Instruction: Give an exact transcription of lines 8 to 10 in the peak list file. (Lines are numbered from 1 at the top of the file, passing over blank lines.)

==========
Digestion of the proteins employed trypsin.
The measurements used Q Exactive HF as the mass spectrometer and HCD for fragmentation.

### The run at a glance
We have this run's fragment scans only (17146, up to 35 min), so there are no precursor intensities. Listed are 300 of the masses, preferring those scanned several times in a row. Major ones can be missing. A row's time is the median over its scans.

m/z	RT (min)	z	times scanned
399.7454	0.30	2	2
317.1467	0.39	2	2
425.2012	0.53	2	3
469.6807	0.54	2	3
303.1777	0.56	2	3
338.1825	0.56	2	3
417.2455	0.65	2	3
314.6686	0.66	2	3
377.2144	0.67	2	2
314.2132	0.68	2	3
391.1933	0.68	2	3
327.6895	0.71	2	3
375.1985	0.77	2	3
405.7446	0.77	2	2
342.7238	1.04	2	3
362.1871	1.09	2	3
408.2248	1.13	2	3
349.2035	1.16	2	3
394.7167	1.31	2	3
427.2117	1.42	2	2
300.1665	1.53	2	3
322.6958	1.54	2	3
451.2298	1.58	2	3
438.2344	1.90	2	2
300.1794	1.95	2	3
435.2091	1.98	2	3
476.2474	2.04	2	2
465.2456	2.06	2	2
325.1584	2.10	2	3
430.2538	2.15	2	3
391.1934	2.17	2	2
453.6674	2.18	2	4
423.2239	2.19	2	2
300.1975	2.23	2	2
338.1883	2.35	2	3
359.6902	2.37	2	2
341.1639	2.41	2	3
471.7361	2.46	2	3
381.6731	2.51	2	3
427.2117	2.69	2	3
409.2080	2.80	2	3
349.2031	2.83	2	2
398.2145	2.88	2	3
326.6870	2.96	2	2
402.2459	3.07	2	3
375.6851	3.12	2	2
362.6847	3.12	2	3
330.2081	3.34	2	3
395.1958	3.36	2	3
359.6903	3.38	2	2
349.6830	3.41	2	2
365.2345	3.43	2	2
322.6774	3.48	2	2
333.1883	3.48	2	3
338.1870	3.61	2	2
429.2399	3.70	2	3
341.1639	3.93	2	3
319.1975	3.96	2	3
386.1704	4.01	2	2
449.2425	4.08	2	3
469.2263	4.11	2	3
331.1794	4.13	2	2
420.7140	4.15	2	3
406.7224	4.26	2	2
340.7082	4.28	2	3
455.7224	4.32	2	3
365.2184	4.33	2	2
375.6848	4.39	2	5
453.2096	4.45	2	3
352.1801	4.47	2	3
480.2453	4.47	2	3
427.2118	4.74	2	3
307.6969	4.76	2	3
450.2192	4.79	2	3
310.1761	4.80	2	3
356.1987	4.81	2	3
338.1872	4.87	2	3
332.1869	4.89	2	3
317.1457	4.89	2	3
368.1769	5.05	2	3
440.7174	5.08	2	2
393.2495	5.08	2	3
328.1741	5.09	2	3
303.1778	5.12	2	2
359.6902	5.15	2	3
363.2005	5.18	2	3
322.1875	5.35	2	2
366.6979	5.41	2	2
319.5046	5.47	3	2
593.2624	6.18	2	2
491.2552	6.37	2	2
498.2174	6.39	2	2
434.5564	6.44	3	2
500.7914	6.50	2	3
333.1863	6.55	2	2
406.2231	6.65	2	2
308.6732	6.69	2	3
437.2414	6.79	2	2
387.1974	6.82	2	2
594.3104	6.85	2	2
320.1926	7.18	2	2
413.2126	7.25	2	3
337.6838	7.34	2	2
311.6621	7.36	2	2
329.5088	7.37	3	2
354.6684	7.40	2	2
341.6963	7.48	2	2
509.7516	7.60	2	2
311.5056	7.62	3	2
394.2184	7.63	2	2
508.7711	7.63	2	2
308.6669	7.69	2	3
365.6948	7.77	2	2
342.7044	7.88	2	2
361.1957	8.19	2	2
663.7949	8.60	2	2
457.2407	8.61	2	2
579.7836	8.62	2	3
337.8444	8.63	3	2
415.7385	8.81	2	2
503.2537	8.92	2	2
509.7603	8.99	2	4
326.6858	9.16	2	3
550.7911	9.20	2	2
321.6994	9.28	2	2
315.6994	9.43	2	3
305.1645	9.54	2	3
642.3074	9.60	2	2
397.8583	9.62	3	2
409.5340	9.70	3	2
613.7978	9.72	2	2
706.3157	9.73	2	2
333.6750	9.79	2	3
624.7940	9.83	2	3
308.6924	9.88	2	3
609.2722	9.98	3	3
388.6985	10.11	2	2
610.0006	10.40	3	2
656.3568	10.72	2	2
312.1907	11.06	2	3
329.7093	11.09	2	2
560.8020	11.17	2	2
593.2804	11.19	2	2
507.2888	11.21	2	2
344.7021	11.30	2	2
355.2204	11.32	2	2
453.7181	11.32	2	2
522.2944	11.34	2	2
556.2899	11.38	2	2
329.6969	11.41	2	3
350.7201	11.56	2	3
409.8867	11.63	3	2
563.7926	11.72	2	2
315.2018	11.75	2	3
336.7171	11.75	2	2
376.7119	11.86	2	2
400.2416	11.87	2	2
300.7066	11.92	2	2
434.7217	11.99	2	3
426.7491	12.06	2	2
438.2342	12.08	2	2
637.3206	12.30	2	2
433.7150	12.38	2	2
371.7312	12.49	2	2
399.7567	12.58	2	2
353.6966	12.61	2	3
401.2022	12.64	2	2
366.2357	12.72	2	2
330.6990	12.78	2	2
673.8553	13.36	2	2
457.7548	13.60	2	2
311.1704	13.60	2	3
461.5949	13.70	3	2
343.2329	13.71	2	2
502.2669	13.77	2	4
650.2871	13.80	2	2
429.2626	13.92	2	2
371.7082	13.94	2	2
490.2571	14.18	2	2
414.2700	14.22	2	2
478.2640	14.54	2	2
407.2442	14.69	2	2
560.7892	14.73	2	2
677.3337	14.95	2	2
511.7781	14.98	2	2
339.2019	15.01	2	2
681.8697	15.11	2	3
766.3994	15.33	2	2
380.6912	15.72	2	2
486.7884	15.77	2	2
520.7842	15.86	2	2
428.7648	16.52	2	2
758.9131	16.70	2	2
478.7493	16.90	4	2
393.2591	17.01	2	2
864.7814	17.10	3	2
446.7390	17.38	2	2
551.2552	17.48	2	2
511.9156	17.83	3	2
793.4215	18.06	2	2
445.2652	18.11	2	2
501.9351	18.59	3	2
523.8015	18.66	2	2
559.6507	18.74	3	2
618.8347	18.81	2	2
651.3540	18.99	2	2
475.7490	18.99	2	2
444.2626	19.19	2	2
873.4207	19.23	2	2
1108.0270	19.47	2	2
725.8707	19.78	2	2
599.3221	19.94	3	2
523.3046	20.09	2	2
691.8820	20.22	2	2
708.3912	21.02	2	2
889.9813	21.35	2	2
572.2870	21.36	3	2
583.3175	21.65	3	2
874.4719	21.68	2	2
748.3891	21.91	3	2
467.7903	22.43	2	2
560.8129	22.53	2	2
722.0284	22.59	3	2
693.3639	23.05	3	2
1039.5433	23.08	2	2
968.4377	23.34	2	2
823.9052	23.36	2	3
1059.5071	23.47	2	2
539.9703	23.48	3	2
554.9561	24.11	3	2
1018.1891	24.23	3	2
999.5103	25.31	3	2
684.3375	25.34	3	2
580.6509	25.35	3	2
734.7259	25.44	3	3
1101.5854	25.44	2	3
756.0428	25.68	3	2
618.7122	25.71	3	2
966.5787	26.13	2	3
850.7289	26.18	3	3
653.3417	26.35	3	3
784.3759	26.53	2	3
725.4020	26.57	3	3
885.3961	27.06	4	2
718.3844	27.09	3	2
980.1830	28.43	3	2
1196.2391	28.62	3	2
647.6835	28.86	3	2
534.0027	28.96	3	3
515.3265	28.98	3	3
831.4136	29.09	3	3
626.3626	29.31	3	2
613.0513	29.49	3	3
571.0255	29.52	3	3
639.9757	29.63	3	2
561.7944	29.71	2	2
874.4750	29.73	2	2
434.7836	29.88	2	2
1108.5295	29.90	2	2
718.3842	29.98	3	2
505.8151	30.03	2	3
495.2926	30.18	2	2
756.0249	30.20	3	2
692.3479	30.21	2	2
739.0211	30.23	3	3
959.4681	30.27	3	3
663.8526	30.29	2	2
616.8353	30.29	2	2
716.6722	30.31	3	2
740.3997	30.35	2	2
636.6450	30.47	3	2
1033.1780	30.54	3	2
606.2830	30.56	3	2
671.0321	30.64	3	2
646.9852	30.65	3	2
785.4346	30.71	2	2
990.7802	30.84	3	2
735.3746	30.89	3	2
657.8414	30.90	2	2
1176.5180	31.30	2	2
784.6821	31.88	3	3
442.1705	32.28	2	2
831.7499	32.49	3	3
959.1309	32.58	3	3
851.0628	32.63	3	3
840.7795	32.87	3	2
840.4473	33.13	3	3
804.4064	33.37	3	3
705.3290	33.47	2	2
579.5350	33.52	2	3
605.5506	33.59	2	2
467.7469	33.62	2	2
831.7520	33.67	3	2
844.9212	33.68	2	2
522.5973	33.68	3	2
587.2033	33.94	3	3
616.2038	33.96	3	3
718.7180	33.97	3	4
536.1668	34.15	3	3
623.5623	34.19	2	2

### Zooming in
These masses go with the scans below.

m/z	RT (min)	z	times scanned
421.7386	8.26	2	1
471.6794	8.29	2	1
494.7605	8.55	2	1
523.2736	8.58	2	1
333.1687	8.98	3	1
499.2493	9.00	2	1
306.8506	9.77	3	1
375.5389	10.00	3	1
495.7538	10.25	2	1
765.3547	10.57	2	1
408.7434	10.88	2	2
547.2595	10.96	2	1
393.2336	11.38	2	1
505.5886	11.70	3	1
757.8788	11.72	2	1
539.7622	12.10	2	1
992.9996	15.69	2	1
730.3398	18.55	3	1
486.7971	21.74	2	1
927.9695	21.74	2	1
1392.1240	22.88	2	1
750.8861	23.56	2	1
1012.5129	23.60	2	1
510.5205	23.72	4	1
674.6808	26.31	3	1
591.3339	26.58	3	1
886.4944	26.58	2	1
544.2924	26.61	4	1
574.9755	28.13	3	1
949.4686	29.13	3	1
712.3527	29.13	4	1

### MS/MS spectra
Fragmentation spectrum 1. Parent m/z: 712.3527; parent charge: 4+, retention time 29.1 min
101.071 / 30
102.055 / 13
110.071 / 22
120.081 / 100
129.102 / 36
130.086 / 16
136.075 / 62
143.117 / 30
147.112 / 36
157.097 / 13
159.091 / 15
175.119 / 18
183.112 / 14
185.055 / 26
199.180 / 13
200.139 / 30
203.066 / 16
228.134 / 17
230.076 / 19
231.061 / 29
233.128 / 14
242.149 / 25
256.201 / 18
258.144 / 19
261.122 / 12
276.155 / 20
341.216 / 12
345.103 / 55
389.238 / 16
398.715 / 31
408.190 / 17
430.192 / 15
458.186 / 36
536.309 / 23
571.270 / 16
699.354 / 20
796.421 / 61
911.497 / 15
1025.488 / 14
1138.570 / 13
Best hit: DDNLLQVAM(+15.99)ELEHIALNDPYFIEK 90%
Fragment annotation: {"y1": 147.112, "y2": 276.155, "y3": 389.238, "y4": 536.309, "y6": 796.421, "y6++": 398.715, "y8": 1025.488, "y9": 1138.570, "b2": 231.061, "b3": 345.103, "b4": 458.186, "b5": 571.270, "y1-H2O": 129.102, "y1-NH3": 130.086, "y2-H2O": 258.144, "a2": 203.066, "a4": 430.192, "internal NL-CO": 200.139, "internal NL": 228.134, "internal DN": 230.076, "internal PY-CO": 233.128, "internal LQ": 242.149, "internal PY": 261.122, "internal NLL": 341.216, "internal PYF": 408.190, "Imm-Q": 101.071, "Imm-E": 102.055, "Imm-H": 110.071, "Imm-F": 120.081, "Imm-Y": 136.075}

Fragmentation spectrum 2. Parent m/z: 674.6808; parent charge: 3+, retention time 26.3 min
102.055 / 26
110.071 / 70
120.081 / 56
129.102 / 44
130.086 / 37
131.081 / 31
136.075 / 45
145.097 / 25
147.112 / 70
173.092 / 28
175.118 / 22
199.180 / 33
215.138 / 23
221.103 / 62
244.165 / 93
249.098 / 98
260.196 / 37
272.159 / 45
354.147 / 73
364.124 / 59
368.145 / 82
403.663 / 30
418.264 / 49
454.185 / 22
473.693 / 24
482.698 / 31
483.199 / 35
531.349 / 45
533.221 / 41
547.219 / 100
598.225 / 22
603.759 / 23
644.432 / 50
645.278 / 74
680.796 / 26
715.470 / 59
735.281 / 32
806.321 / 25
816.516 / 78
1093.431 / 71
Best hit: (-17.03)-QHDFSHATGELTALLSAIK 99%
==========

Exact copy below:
425.2012	0.53	2	3
469.6807	0.54	2	3
303.1777	0.56	2	3